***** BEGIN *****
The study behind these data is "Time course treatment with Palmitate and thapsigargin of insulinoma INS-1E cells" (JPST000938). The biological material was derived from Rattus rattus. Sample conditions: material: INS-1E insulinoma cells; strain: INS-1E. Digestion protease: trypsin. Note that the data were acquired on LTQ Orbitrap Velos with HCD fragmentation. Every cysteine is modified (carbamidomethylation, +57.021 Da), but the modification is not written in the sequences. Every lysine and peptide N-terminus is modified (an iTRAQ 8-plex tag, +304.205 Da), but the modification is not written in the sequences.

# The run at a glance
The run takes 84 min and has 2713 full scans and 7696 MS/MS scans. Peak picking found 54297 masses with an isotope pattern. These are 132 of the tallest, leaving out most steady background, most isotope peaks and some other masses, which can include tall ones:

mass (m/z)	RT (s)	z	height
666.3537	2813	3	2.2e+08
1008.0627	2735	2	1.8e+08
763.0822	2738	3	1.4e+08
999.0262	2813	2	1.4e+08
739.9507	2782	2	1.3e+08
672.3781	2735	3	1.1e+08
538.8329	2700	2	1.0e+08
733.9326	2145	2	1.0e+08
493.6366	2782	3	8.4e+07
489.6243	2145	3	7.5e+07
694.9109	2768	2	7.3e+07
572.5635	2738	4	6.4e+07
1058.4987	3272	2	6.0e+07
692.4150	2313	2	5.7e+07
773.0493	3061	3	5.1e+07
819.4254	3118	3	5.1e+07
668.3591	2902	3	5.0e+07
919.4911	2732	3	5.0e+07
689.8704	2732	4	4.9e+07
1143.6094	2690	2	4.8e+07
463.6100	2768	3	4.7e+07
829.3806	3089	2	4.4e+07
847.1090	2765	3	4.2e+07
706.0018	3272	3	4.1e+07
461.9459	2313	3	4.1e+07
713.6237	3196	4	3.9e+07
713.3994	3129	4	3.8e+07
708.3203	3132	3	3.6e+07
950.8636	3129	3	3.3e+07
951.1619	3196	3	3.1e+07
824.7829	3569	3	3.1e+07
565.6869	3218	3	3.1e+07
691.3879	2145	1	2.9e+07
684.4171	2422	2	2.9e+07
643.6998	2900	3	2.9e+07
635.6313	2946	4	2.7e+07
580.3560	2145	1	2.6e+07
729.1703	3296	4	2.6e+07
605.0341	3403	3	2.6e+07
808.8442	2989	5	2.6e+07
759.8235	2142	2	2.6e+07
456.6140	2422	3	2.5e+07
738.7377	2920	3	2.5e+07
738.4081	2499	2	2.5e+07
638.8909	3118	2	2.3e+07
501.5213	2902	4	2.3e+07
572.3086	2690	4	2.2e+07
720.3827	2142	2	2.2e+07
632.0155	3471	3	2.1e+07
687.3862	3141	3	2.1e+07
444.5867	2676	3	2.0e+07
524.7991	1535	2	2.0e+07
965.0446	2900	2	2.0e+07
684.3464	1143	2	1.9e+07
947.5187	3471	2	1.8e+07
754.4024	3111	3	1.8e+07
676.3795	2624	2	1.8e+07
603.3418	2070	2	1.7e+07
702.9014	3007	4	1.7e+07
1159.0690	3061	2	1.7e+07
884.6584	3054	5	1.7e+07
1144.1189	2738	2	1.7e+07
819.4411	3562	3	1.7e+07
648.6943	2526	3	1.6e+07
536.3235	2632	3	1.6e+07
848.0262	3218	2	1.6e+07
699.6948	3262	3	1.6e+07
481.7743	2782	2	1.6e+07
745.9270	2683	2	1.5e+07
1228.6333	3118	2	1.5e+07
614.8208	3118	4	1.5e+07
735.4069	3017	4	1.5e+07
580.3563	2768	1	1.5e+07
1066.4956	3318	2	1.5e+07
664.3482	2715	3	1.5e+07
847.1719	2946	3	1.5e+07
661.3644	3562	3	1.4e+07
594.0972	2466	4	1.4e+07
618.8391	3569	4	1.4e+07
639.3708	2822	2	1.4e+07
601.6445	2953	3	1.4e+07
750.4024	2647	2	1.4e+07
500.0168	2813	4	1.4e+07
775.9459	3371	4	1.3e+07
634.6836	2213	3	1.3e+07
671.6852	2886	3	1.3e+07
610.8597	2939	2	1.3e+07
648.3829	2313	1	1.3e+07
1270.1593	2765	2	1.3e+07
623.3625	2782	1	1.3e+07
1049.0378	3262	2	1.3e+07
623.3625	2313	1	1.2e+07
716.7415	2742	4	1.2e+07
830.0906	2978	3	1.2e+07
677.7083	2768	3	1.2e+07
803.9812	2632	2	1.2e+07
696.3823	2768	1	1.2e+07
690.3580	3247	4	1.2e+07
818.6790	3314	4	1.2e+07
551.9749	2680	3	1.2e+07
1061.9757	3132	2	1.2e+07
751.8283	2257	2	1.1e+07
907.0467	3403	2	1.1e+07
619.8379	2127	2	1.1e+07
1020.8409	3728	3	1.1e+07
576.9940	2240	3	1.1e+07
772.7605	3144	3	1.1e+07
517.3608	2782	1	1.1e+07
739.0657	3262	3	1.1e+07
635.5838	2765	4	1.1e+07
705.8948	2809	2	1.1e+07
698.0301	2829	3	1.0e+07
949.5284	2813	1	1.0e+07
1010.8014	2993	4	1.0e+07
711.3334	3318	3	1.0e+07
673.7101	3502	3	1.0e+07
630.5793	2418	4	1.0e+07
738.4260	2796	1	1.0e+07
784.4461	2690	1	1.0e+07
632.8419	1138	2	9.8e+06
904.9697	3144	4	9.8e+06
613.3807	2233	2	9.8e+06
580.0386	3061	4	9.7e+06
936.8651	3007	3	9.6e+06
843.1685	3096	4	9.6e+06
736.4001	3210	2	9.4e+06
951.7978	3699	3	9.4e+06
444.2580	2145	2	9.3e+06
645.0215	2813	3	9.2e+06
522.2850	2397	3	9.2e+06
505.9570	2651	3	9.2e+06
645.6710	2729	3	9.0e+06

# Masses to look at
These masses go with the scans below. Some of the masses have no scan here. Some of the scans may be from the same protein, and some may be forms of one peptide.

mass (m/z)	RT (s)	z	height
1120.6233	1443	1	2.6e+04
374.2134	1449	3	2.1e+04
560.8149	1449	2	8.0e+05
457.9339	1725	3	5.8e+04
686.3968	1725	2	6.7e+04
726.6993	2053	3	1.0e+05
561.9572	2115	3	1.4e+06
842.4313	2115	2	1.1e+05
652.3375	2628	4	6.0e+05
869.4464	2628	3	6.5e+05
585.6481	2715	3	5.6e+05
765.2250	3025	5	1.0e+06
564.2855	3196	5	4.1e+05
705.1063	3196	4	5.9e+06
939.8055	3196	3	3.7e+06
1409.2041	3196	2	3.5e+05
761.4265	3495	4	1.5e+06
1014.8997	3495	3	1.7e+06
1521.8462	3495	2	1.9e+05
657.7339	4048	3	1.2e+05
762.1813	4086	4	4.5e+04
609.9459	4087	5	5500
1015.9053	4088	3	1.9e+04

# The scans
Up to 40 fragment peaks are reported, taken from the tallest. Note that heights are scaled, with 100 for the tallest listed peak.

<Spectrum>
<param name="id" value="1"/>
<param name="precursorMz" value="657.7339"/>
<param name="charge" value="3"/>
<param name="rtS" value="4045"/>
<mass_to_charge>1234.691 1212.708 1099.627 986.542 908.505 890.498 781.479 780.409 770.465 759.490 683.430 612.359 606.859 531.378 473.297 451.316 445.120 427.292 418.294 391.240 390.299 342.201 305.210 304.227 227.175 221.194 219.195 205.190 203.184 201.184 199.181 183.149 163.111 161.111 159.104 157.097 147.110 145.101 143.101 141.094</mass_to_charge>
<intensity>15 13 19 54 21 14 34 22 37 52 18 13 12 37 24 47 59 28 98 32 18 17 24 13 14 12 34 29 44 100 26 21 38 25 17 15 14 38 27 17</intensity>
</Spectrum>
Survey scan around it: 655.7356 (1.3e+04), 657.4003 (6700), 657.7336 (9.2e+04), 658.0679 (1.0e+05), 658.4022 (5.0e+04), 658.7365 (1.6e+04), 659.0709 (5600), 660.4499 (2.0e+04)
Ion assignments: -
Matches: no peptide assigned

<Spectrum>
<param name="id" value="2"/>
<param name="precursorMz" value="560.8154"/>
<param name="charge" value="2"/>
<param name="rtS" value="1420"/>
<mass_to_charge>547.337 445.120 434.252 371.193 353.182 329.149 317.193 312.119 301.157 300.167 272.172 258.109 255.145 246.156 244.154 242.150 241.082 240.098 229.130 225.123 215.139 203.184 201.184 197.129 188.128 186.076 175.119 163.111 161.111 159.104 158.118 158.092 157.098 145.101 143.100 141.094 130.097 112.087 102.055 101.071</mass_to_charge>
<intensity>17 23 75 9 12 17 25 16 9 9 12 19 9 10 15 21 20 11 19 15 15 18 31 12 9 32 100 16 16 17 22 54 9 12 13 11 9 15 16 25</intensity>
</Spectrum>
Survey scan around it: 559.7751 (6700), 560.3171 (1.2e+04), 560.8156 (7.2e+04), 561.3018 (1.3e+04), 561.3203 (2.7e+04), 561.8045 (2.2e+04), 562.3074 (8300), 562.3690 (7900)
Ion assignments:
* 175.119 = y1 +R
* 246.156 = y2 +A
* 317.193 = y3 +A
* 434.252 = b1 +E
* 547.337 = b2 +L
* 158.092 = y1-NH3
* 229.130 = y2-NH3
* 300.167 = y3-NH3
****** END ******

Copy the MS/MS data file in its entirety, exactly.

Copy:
The study behind these data is "Time course treatment with Palmitate and thapsigargin of insulinoma INS-1E cells" (JPST000938). The biological material was derived from Rattus rattus. Sample conditions: material: INS-1E insulinoma cells; strain: INS-1E. Digestion protease: trypsin. Note that the data were acquired on LTQ Orbitrap Velos with HCD fragmentation. Every cysteine is modified (carbamidomethylation, +57.021 Da), but the modification is not written in the sequences. Every lysine and peptide N-terminus is modified (an iTRAQ 8-plex tag, +304.205 Da), but the modification is not written in the sequences.

# The run at a glance
The run takes 84 min and has 2713 full scans and 7696 MS/MS scans. Peak picking found 54297 masses with an isotope pattern. These are 132 of the tallest, leaving out most steady background, most isotope peaks and some other masses, which can include tall ones:

mass (m/z)	RT (s)	z	height
666.3537	2813	3	2.2e+08
1008.0627	2735	2	1.8e+08
763.0822	2738	3	1.4e+08
999.0262	2813	2	1.4e+08
739.9507	2782	2	1.3e+08
672.3781	2735	3	1.1e+08
538.8329	2700	2	1.0e+08
733.9326	2145	2	1.0e+08
493.6366	2782	3	8.4e+07
489.6243	2145	3	7.5e+07
694.9109	2768	2	7.3e+07
572.5635	2738	4	6.4e+07
1058.4987	3272	2	6.0e+07
692.4150	2313	2	5.7e+07
773.0493	3061	3	5.1e+07
819.4254	3118	3	5.1e+07
668.3591	2902	3	5.0e+07
919.4911	2732	3	5.0e+07
689.8704	2732	4	4.9e+07
1143.6094	2690	2	4.8e+07
463.6100	2768	3	4.7e+07
829.3806	3089	2	4.4e+07
847.1090	2765	3	4.2e+07
706.0018	3272	3	4.1e+07
461.9459	2313	3	4.1e+07
713.6237	3196	4	3.9e+07
713.3994	3129	4	3.8e+07
708.3203	3132	3	3.6e+07
950.8636	3129	3	3.3e+07
951.1619	3196	3	3.1e+07
824.7829	3569	3	3.1e+07
565.6869	3218	3	3.1e+07
691.3879	2145	1	2.9e+07
684.4171	2422	2	2.9e+07
643.6998	2900	3	2.9e+07
635.6313	2946	4	2.7e+07
580.3560	2145	1	2.6e+07
729.1703	3296	4	2.6e+07
605.0341	3403	3	2.6e+07
808.8442	2989	5	2.6e+07
759.8235	2142	2	2.6e+07
456.6140	2422	3	2.5e+07
738.7377	2920	3	2.5e+07
738.4081	2499	2	2.5e+07
638.8909	3118	2	2.3e+07
501.5213	2902	4	2.3e+07
572.3086	2690	4	2.2e+07
720.3827	2142	2	2.2e+07
632.0155	3471	3	2.1e+07
687.3862	3141	3	2.1e+07
444.5867	2676	3	2.0e+07
524.7991	1535	2	2.0e+07
965.0446	2900	2	2.0e+07
684.3464	1143	2	1.9e+07
947.5187	3471	2	1.8e+07
754.4024	3111	3	1.8e+07
676.3795	2624	2	1.8e+07
603.3418	2070	2	1.7e+07
702.9014	3007	4	1.7e+07
1159.0690	3061	2	1.7e+07
884.6584	3054	5	1.7e+07
1144.1189	2738	2	1.7e+07
819.4411	3562	3	1.7e+07
648.6943	2526	3	1.6e+07
536.3235	2632	3	1.6e+07
848.0262	3218	2	1.6e+07
699.6948	3262	3	1.6e+07
481.7743	2782	2	1.6e+07
745.9270	2683	2	1.5e+07
1228.6333	3118	2	1.5e+07
614.8208	3118	4	1.5e+07
735.4069	3017	4	1.5e+07
580.3563	2768	1	1.5e+07
1066.4956	3318	2	1.5e+07
664.3482	2715	3	1.5e+07
847.1719	2946	3	1.5e+07
661.3644	3562	3	1.4e+07
594.0972	2466	4	1.4e+07
618.8391	3569	4	1.4e+07
639.3708	2822	2	1.4e+07
601.6445	2953	3	1.4e+07
750.4024	2647	2	1.4e+07
500.0168	2813	4	1.4e+07
775.9459	3371	4	1.3e+07
634.6836	2213	3	1.3e+07
671.6852	2886	3	1.3e+07
610.8597	2939	2	1.3e+07
648.3829	2313	1	1.3e+07
1270.1593	2765	2	1.3e+07
623.3625	2782	1	1.3e+07
1049.0378	3262	2	1.3e+07
623.3625	2313	1	1.2e+07
716.7415	2742	4	1.2e+07
830.0906	2978	3	1.2e+07
677.7083	2768	3	1.2e+07
803.9812	2632	2	1.2e+07
696.3823	2768	1	1.2e+07
690.3580	3247	4	1.2e+07
818.6790	3314	4	1.2e+07
551.9749	2680	3	1.2e+07
1061.9757	3132	2	1.2e+07
751.8283	2257	2	1.1e+07
907.0467	3403	2	1.1e+07
619.8379	2127	2	1.1e+07
1020.8409	3728	3	1.1e+07
576.9940	2240	3	1.1e+07
772.7605	3144	3	1.1e+07
517.3608	2782	1	1.1e+07
739.0657	3262	3	1.1e+07
635.5838	2765	4	1.1e+07
705.8948	2809	2	1.1e+07
698.0301	2829	3	1.0e+07
949.5284	2813	1	1.0e+07
1010.8014	2993	4	1.0e+07
711.3334	3318	3	1.0e+07
673.7101	3502	3	1.0e+07
630.5793	2418	4	1.0e+07
738.4260	2796	1	1.0e+07
784.4461	2690	1	1.0e+07
632.8419	1138	2	9.8e+06
904.9697	3144	4	9.8e+06
613.3807	2233	2	9.8e+06
580.0386	3061	4	9.7e+06
936.8651	3007	3	9.6e+06
843.1685	3096	4	9.6e+06
736.4001	3210	2	9.4e+06
951.7978	3699	3	9.4e+06
444.2580	2145	2	9.3e+06
645.0215	2813	3	9.2e+06
522.2850	2397	3	9.2e+06
505.9570	2651	3	9.2e+06
645.6710	2729	3	9.0e+06

# Masses to look at
These masses go with the scans below. Some of the masses have no scan here. Some of the scans may be from the same protein, and some may be forms of one peptide.

mass (m/z)	RT (s)	z	height
1120.6233	1443	1	2.6e+04
374.2134	1449	3	2.1e+04
560.8149	1449	2	8.0e+05
457.9339	1725	3	5.8e+04
686.3968	1725	2	6.7e+04
726.6993	2053	3	1.0e+05
561.9572	2115	3	1.4e+06
842.4313	2115	2	1.1e+05
652.3375	2628	4	6.0e+05
869.4464	2628	3	6.5e+05
585.6481	2715	3	5.6e+05
765.2250	3025	5	1.0e+06
564.2855	3196	5	4.1e+05
705.1063	3196	4	5.9e+06
939.8055	3196	3	3.7e+06
1409.2041	3196	2	3.5e+05
761.4265	3495	4	1.5e+06
1014.8997	3495	3	1.7e+06
1521.8462	3495	2	1.9e+05
657.7339	4048	3	1.2e+05
762.1813	4086	4	4.5e+04
609.9459	4087	5	5500
1015.9053	4088	3	1.9e+04

# The scans
Up to 40 fragment peaks are reported, taken from the tallest. Note that heights are scaled, with 100 for the tallest listed peak.

<Spectrum>
<param name="id" value="1"/>
<param name="precursorMz" value="657.7339"/>
<param name="charge" value="3"/>
<param name="rtS" value="4045"/>
<mass_to_charge>1234.691 1212.708 1099.627 986.542 908.505 890.498 781.479 780.409 770.465 759.490 683.430 612.359 606.859 531.378 473.297 451.316 445.120 427.292 418.294 391.240 390.299 342.201 305.210 304.227 227.175 221.194 219.195 205.190 203.184 201.184 199.181 183.149 163.111 161.111 159.104 157.097 147.110 145.101 143.101 141.094</mass_to_charge>
<intensity>15 13 19 54 21 14 34 22 37 52 18 13 12 37 24 47 59 28 98 32 18 17 24 13 14 12 34 29 44 100 26 21 38 25 17 15 14 38 27 17</intensity>
</Spectrum>
Survey scan around it: 655.7356 (1.3e+04), 657.4003 (6700), 657.7336 (9.2e+04), 658.0679 (1.0e+05), 658.4022 (5.0e+04), 658.7365 (1.6e+04), 659.0709 (5600), 660.4499 (2.0e+04)
Ion assignments: -
Matches: no peptide assigned

<Spectrum>
<param name="id" value="2"/>
<param name="precursorMz" value="560.8154"/>
<param name="charge" value="2"/>
<param name="rtS" value="1420"/>
<mass_to_charge>547.337 445.120 434.252 371.193 353.182 329.149 317.193 312.119 301.157 300.167 272.172 258.109 255.145 246.156 244.154 242.150 241.082 240.098 229.130 225.123 215.139 203.184 201.184 197.129 188.128 186.076 175.119 163.111 161.111 159.104 158.118 158.092 157.098 145.101 143.100 141.094 130.097 112.087 102.055 101.071</mass_to_charge>
<intensity>17 23 75 9 12 17 25 16 9 9 12 19 9 10 15 21 20 11 19 15 15 18 31 12 9 32 100 16 16 17 22 54 9 12 13 11 9 15 16 25</intensity>
</Spectrum>
Survey scan around it: 559.7751 (6700), 560.3171 (1.2e+04), 560.8156 (7.2e+04), 561.3018 (1.3e+04), 561.3203 (2.7e+04), 561.8045 (2.2e+04), 562.3074 (8300), 562.3690 (7900)
Ion assignments:
* 175.119 = y1 +R
* 246.156 = y2 +A
* 317.193 = y3 +A
* 434.252 = b1 +E
* 547.337 = b2 +L
* 158.092 = y1-NH3
* 229.130 = y2-NH3
* 300.167 = y3-NH3